Sometimes I wrap gauze dipped in chamomile around my eyes to soothe them during a heat wave. Beneath my eyelids I see a stream of initials, faces, countries, verses by absent poets, and mountain profiles. Beneath the gauze life goes on, like the pain of an amputated foot that continues to throb.
I browse the stations of François-Marie Banier’s journey and rediscover the same landscape of visions, although his are unbound and set on film.
Pieter Bruegel, the Flemish painter unjustly called “the Elder” (he died at the age of 44), used to write on the margins of his drawings, “Naer het leven,” near to life. This is how he repaid his debt to reality. He considered painting a form of loyalty.
For me the years following the 1900s are overtime. The century to which I belonged concluded with the bombings of Belgrade and other Yugoslavian cities. It was the return of a war of blind-man’s bluff on civilian life that smashed the homes, bridges, theaters, schools, trains, light-bulbs, and nights of a European people. After the last curtain closed on the twentieth century’s final balcony, I stopped believing that reality exists, that it has consistency. What I saw, looking out on the nights of May 1999 from a window on the top floor of the Hotel Moskva in Belgrade, was tuned an octave higher than my optic fibers. You cannot reproduce anything real: only brutality is sufficiently evocative and visionary. I need gauze dipped in chamomile to see, and I see the passing of photograms from tight, acidic, acute angles. A slit of the eye is behind a view-finder and distorts its target, breaks it into facets, isolates it from its surroundings.
I travel through the stations where François-Marie Banier stopped and I know that I am in an era that by its constitution is disloyal to reality, accusing and absolving the real without looking it in the face. There is an oil war in Iraq, but it’s a peace mission. The most liberal nation on earth is systematically reintroducing torture and the illegal detention of political enemies: Guantánamo Bay, Baghram, Abu Ghraib. The international press swallows and publishes every official version without checking it, as if it were a weather report.
Bruegel’s scruple, “near het leven,” has been abolished. For me François-Marie Banier’s snapshots are the snapping of nerves, the trembling of an irritable gaze, a twitching of the muscles of the eye, which is the last to know what’s happening. (An avalanche is forewarned by the ear, lightning by the bristling of the hairs on the neck and the head, the cold by the tip of the tongue, a woman behind you by the nose.)
For me these snapshots are like a cramp, so I’m not bothered by the ink, the writing over the image, which at other times would have driven me to tear up the photograph. At another hour I wouldn’t have been able to read the writing or the image. Now I know that in the captions a line streams by that does not seek to explain but to insult, that a handwritten leprosy is spreading that makes an indentation on the sheet, like a cold sore on the lips.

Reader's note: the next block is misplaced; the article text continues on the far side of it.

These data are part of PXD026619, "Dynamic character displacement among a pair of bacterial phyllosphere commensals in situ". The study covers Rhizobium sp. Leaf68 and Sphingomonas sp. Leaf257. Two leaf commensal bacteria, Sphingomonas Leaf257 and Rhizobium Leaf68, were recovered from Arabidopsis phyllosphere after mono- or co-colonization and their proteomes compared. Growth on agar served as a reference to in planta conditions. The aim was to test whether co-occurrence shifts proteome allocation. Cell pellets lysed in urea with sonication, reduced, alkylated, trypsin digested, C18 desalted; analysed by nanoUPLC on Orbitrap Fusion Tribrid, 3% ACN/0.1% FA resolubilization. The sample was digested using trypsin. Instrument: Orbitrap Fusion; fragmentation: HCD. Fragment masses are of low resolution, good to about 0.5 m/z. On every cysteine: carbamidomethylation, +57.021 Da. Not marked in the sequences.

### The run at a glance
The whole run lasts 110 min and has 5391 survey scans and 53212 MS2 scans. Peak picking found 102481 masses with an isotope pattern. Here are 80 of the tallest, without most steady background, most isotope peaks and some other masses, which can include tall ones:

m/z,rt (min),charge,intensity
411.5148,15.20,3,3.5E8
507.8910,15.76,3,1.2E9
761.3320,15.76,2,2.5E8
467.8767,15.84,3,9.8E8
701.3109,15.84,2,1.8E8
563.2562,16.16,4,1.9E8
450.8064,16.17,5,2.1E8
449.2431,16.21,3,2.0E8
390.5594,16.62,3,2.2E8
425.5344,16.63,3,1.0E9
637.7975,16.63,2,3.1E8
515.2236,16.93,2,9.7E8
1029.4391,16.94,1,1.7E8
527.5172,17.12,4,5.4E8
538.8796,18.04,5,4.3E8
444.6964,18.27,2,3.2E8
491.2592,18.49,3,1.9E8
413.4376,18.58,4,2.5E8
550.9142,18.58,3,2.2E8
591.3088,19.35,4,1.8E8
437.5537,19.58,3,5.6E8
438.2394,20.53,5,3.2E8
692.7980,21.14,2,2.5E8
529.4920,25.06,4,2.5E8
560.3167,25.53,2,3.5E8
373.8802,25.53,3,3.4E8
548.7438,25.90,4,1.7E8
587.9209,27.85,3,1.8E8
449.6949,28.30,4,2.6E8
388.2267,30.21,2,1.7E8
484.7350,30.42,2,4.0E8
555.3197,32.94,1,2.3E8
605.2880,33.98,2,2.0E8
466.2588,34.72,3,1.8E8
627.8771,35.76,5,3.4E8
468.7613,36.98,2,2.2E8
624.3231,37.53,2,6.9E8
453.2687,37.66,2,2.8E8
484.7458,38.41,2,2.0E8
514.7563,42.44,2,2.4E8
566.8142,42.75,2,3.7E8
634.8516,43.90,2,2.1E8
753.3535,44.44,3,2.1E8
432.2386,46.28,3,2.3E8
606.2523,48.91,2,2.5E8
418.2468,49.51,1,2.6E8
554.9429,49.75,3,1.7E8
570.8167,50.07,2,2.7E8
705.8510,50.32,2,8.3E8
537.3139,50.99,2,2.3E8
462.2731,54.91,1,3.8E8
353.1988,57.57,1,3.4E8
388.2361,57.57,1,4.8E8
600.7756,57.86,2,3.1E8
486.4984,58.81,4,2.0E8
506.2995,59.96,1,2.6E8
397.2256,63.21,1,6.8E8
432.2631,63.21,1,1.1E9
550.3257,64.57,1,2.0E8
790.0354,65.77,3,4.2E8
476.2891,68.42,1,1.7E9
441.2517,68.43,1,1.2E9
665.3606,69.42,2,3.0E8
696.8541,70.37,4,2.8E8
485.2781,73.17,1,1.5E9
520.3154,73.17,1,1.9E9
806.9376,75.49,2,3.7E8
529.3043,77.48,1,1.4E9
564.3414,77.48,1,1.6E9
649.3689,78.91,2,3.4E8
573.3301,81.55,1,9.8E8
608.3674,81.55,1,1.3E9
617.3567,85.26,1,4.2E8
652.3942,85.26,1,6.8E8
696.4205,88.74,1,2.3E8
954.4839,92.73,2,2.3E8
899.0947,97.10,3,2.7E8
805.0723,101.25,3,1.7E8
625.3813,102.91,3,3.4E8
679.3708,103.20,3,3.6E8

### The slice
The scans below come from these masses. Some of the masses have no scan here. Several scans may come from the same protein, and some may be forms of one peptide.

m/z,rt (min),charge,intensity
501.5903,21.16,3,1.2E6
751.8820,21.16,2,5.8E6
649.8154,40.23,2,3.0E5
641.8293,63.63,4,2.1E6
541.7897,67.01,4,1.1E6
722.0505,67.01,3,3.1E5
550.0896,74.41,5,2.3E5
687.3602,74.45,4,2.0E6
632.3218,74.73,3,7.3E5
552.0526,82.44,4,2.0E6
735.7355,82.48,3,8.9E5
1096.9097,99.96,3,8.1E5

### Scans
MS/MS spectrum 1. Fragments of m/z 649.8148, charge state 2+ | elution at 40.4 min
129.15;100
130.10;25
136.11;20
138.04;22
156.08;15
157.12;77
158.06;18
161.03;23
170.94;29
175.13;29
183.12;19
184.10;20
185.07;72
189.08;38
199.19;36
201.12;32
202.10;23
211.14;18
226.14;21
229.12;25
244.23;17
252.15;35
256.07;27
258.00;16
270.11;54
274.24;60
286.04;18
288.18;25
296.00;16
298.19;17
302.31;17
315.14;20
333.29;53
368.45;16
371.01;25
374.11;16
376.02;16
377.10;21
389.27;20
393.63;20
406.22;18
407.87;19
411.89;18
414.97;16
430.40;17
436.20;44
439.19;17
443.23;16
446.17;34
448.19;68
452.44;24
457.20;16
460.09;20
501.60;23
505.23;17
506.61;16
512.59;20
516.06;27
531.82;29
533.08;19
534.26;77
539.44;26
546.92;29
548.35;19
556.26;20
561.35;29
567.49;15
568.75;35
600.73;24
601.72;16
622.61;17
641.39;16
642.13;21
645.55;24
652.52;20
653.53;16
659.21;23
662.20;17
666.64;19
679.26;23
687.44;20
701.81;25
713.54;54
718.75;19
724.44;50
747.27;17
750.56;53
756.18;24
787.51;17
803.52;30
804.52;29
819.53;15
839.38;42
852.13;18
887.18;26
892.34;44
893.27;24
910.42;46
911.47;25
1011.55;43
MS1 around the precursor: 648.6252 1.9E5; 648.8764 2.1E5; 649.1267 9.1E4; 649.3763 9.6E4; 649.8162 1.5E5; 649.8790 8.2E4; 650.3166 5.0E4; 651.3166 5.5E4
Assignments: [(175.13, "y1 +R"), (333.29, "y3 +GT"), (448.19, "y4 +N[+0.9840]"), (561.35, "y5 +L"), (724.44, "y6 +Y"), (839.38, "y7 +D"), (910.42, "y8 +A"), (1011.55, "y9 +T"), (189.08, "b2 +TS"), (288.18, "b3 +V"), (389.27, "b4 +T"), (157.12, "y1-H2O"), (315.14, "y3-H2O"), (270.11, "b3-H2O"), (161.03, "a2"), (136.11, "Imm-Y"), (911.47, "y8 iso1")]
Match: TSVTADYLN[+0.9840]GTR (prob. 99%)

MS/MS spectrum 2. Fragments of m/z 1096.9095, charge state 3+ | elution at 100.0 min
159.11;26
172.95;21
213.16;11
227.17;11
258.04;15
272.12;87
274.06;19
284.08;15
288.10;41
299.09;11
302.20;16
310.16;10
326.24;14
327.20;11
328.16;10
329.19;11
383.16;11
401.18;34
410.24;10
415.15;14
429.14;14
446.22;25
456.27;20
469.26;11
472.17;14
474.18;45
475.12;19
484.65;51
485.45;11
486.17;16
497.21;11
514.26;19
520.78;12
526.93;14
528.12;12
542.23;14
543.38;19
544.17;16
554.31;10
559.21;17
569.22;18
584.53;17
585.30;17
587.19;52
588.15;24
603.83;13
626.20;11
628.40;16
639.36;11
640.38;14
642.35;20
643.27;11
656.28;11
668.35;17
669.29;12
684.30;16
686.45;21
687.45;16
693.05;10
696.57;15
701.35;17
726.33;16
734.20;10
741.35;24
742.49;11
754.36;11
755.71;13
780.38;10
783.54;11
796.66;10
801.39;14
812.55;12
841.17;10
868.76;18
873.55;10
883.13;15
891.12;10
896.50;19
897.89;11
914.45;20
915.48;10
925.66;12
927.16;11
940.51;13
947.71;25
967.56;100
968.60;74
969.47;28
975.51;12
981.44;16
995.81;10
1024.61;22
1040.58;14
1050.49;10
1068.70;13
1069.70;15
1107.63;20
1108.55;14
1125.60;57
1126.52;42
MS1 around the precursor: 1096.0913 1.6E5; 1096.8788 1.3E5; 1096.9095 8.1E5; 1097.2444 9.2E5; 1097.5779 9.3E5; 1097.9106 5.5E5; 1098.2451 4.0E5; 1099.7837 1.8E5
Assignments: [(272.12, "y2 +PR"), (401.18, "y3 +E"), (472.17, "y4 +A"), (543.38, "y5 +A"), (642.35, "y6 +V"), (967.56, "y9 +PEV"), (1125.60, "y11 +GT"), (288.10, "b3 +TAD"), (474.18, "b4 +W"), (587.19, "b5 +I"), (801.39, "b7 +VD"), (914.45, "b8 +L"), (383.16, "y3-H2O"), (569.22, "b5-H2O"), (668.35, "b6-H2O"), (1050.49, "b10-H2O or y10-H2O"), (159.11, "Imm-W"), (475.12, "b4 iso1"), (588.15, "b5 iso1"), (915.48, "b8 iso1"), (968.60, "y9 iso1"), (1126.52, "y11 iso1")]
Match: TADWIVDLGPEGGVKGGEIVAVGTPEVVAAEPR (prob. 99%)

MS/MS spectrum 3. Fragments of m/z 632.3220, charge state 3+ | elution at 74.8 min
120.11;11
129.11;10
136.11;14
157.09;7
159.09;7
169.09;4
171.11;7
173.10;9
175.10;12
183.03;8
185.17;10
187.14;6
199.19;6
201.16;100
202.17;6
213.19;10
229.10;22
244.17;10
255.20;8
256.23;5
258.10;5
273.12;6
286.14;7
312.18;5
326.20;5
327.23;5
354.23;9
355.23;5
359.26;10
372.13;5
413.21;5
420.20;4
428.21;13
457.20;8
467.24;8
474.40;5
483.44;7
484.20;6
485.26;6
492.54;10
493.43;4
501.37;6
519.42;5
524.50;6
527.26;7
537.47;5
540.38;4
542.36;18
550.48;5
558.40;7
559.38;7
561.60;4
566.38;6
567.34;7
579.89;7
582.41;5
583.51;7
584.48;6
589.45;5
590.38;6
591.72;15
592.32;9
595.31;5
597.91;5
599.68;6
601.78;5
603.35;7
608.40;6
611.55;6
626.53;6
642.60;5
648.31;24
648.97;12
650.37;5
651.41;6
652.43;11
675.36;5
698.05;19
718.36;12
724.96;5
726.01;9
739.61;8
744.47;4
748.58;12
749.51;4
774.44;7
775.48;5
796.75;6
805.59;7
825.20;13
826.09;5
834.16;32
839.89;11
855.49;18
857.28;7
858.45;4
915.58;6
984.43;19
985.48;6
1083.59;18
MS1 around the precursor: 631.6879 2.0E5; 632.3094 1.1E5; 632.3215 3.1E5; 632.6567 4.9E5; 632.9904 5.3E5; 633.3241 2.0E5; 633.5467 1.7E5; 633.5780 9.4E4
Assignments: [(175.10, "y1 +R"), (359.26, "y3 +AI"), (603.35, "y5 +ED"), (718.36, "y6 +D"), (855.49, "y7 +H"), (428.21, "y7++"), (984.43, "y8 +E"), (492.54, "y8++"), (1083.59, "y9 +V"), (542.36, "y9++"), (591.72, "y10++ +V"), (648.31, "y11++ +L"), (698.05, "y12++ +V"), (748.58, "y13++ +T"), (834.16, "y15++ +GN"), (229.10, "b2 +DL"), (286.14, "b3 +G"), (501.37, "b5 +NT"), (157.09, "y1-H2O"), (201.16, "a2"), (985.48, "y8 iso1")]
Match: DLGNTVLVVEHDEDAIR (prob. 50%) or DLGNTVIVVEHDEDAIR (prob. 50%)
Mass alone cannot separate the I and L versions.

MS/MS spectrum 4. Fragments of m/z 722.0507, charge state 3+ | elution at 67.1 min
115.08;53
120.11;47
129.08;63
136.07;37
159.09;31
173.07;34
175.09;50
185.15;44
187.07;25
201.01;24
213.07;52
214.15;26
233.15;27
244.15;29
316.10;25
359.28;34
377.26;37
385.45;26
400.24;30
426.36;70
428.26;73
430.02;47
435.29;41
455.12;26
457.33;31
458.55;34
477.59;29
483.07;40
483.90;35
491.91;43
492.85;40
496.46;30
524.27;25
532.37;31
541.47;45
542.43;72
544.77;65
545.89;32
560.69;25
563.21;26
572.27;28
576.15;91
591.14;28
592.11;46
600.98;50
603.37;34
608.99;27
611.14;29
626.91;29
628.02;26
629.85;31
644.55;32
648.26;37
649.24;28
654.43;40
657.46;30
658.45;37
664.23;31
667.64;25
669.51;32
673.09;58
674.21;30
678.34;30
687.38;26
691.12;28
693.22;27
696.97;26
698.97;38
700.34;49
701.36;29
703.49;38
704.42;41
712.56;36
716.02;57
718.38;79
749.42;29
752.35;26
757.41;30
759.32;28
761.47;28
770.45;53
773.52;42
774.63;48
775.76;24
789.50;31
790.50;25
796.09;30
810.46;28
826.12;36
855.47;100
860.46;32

Not a single rule in the book of Leviticus/Vaikra establishes purification rites for the scourge of writing that erases surfaces rather than illuminate them. In some of these apparitions the ink from the pen is in the final stage of the expiration and detachment of limbs.
Banier seeks to look upon cities that are overexposed (Rio, New York) with the sole presumption—humility’s ally—of a man who has decided to document a geographic place that no one had noticed before. Unless a photographer is a little like Columbus or Magellan, who can boast of being the first to reach uncharted territories, he is a dubber.
By the same token a writer should be like Adam, giving names to the creatures for the first time.
After seeing Banier’s portraits I remove the gauze from my eyes but I don’t see the light. I don’t have the visions of a man who has been healed. I can’t rub my eyes and say with the blind Bethsaida, who was healed by the spit of Jesus, “I see men as trees, walking” (Mark 8, 24). His new diopters climb aboard reality and elevate it from the Earth.
Not mine: out of the catalogue, out of the exhibit, I am surrounded, in useless color, by the same disfigured world as Banier’s.
Translation by Michael F. Moore
This text was written by Patrice Chéreau, published by Steidl on the occasion of the release of the exhibition catalog Perdre la tête which took place at the Académie de France in Rome, Villa Medici, from the 26th of October 2005 until the 9th of January 2006.